I belong to a progressive rock Facebook group. Progressive rock, if you are unfamiliar with it, is a style of hard rock or heavy metal that relies on an almost symphonic approach to writing music. In that group someone posted the above meme, which is a parody of something I’ve been hearing from my peers since I first started getting serious about my faith in high school back in the 80’s. And for what it’s worth, the correct answer is Dream Theater!
The original sentiment is about faith, and reflects the attitude of people who “don’t want to force their religion on their children.” This may sound like a good idea, and I suspect that even some people reading this right now would agree with this approach to parenting. It seems very open-minded, and places trust in our children to make good decisions. Unfortunately, this approach to religious instruction is highly flawed.
During the time when the sentiment became popular, and still to this day, “forcing” your religion on someone was considered a rather heinous crime. Most would agree that actually forcing your religion on someone is indeed a bad thing. Unfortunately our current culture tends to define “forcing” as any type of attempt to share your faith, proselytize, or evangelize. That is, of course, the first flaw in this approach to parenting. Teaching your children to believe what you believe is not “forcing” your religion on them. Your children will still have plenty of opportunity to be exposed to other beliefs and ideologies, and will indeed, at some point, come to their own understanding of their faith and belief.
Second, if one truly believes that Jesus Christ is the way of salvation for all people to find forgiveness of sins and experience new life (John 14:6), why would you not want that for your children? Why would you not want to do everything you could to make sure they experience that same gift? Indeed, as Christians, we are called to “make disciples” (Matt 28:19). That command certainly applies to our own children, with whom we have the closest relationship of anyone, and for whom we are morally and legally responsible.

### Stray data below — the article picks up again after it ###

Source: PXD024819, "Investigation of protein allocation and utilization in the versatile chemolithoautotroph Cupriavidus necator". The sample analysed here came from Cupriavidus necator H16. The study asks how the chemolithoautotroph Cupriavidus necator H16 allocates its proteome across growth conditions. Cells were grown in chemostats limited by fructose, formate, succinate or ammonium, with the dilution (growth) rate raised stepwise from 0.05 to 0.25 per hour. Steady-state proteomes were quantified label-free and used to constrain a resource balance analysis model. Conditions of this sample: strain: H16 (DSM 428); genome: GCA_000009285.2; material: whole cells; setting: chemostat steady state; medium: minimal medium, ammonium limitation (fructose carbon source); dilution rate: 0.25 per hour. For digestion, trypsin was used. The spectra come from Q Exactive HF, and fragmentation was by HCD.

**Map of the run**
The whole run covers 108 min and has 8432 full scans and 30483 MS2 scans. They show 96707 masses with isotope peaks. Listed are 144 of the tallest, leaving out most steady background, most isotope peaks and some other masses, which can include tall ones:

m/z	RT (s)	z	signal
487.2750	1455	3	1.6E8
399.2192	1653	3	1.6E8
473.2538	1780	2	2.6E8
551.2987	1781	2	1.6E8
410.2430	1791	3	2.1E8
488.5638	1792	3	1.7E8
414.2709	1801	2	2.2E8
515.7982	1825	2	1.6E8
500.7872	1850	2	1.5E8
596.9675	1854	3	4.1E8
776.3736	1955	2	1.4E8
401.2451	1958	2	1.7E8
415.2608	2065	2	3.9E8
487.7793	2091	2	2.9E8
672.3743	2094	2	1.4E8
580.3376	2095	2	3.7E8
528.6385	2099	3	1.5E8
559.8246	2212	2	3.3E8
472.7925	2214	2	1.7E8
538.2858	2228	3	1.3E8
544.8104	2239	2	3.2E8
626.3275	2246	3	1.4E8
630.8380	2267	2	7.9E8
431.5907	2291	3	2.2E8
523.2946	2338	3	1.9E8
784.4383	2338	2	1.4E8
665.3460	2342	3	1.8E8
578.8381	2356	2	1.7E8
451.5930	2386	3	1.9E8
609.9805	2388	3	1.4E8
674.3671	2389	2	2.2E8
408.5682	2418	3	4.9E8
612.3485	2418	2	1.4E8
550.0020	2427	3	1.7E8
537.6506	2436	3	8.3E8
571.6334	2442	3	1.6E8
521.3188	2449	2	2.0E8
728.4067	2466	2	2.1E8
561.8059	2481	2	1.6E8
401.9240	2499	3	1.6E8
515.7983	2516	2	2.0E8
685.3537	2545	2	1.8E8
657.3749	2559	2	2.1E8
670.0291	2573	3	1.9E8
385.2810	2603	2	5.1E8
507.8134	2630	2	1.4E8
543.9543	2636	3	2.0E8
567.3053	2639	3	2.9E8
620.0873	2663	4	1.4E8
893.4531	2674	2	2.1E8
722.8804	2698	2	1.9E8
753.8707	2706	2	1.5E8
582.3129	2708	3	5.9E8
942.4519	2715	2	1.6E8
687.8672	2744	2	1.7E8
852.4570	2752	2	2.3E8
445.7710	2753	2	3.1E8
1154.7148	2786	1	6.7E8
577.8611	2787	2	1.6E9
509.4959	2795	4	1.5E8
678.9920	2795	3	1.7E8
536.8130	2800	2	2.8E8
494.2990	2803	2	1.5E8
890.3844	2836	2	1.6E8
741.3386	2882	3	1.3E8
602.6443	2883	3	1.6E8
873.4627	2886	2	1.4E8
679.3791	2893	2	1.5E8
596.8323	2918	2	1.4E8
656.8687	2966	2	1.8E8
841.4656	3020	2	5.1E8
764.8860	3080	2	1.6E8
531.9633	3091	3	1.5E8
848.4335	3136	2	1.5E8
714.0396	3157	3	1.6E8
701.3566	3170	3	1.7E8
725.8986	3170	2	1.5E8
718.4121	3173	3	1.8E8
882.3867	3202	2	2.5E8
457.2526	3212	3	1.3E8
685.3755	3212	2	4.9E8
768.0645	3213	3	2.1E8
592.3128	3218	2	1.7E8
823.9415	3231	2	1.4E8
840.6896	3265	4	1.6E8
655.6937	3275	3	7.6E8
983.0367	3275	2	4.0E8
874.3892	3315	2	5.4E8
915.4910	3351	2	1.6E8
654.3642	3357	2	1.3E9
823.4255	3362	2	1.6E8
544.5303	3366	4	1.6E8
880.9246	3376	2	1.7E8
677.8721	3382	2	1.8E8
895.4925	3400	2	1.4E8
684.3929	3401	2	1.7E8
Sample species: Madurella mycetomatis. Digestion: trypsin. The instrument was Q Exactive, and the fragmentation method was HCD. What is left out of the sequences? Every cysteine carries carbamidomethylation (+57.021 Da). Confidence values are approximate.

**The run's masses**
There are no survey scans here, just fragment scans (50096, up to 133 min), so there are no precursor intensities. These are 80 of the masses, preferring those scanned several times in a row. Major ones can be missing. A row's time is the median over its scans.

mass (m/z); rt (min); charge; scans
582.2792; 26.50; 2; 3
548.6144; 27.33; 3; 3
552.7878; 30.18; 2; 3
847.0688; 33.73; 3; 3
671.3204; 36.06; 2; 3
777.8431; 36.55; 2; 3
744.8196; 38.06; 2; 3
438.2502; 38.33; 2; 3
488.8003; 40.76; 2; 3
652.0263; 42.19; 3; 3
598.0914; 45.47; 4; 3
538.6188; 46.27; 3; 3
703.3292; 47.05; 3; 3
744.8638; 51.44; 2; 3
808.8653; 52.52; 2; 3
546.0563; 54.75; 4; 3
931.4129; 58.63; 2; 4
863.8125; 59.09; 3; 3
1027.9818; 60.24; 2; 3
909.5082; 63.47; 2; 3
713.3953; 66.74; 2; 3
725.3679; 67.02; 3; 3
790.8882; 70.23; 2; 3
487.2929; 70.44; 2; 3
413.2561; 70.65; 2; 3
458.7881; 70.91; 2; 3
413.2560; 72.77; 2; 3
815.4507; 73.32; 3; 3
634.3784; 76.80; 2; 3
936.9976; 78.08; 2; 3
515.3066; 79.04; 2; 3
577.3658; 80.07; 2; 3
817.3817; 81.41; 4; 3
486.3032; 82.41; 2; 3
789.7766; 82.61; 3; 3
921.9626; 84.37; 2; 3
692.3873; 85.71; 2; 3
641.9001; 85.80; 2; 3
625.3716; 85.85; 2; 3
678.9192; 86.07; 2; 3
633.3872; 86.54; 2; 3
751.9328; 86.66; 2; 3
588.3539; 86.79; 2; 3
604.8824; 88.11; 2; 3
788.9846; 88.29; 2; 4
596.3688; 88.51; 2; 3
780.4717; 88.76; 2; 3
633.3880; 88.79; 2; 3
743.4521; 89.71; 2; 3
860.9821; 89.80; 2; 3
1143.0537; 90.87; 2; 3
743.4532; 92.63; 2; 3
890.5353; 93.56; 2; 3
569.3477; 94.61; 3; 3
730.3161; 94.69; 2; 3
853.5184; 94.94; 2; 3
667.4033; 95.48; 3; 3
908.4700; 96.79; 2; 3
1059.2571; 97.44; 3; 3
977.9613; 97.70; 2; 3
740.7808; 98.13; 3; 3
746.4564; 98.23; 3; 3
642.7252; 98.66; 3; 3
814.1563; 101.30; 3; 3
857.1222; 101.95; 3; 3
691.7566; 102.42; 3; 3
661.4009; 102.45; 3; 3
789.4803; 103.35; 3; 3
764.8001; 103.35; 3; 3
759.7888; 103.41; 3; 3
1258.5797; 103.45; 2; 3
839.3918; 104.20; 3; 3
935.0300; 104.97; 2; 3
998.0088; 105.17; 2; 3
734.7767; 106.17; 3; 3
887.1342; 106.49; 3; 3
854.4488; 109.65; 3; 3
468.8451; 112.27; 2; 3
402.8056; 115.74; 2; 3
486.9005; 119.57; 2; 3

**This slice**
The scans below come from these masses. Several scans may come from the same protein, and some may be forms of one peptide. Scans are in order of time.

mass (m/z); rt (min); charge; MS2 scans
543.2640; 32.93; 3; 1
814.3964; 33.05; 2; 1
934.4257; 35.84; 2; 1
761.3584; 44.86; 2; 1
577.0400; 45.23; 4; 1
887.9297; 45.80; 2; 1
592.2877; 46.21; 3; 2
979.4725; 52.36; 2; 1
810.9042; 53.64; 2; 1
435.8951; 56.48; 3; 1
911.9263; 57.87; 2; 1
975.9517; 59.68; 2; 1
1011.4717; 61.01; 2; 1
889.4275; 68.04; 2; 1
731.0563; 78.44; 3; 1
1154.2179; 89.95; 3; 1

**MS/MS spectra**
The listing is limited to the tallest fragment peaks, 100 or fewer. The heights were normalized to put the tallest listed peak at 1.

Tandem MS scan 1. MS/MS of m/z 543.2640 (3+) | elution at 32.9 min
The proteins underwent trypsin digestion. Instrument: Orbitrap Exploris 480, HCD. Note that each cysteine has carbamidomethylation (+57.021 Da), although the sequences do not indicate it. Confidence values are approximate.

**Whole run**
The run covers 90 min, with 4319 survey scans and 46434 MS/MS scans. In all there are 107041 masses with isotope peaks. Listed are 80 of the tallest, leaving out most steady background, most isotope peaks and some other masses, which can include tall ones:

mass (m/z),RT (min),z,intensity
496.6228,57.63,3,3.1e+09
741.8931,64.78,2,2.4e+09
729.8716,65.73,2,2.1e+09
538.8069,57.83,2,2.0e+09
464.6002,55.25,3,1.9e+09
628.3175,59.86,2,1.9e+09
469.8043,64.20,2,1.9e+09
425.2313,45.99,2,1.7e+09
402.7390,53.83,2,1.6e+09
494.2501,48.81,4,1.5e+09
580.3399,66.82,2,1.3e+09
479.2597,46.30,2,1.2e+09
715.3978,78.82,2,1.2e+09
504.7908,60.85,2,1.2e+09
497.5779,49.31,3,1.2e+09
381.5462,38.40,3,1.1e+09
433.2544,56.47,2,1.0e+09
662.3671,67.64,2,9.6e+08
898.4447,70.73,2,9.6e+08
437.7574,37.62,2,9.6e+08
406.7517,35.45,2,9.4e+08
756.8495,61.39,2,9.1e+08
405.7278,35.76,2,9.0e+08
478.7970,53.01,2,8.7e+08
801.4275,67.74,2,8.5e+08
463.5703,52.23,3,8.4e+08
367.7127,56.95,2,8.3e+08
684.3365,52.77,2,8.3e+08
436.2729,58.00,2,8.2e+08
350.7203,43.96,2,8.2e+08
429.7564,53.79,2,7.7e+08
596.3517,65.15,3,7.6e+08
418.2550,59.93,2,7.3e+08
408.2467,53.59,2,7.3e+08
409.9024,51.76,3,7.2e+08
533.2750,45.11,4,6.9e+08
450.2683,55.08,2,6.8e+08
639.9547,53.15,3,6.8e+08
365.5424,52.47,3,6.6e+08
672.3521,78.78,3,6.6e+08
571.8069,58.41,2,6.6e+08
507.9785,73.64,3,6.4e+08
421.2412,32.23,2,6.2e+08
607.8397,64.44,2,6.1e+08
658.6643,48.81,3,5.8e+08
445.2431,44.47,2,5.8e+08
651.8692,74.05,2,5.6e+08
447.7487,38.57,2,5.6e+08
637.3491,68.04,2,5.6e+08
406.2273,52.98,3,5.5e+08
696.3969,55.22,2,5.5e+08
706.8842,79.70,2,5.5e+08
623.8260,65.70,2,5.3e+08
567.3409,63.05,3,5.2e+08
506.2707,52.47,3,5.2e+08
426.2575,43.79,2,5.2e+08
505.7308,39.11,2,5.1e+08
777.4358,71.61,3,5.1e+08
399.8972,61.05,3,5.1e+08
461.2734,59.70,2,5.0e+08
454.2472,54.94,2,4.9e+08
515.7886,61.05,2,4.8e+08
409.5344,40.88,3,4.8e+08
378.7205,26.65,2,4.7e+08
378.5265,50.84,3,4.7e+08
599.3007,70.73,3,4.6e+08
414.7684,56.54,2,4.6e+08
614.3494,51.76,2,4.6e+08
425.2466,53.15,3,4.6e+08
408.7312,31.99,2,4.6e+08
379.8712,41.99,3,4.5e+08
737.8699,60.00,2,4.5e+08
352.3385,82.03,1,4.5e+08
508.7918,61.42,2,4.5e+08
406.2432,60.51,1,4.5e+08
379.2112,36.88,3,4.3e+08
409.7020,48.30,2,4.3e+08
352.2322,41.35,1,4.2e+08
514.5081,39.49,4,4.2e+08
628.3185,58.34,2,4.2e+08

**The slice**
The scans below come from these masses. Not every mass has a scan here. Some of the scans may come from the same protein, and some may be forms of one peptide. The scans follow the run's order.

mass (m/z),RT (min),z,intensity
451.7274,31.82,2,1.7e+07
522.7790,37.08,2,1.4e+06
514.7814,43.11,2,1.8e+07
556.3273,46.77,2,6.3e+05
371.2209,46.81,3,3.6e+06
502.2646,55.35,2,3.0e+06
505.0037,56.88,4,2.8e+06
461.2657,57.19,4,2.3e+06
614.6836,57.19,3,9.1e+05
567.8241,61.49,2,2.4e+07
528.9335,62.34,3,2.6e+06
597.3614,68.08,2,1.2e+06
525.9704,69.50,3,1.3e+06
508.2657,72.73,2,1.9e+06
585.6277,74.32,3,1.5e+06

The third flaw is perhaps the biggest of all. This parenting ideology assumes that if you do not teach your children what to believe, that they will experience every other competing ideology and belief system on an equal footing and then be able to make a completely neutral and informed decision. But that is simply not true! If you do not teach your children what to believe, rest assured, SOMEONE ELSE WILL, even if that someone is simply the barrage of images they get from the media. By refusing to teach your children, you are abrogating your responsibility as a parent and turning that responsibility over to the rest of the world. And what the rest of the world teaches is, for the most part, contrary to Christ (1 John 5:19).
So, teach your children what you believe, why you believe it, and that they should believe it too. Do that especially, when it comes to the truth about Jesus Christ.
Proverbs 22:6 Start children off on the way they should go, and even when they are old they will not turn from it.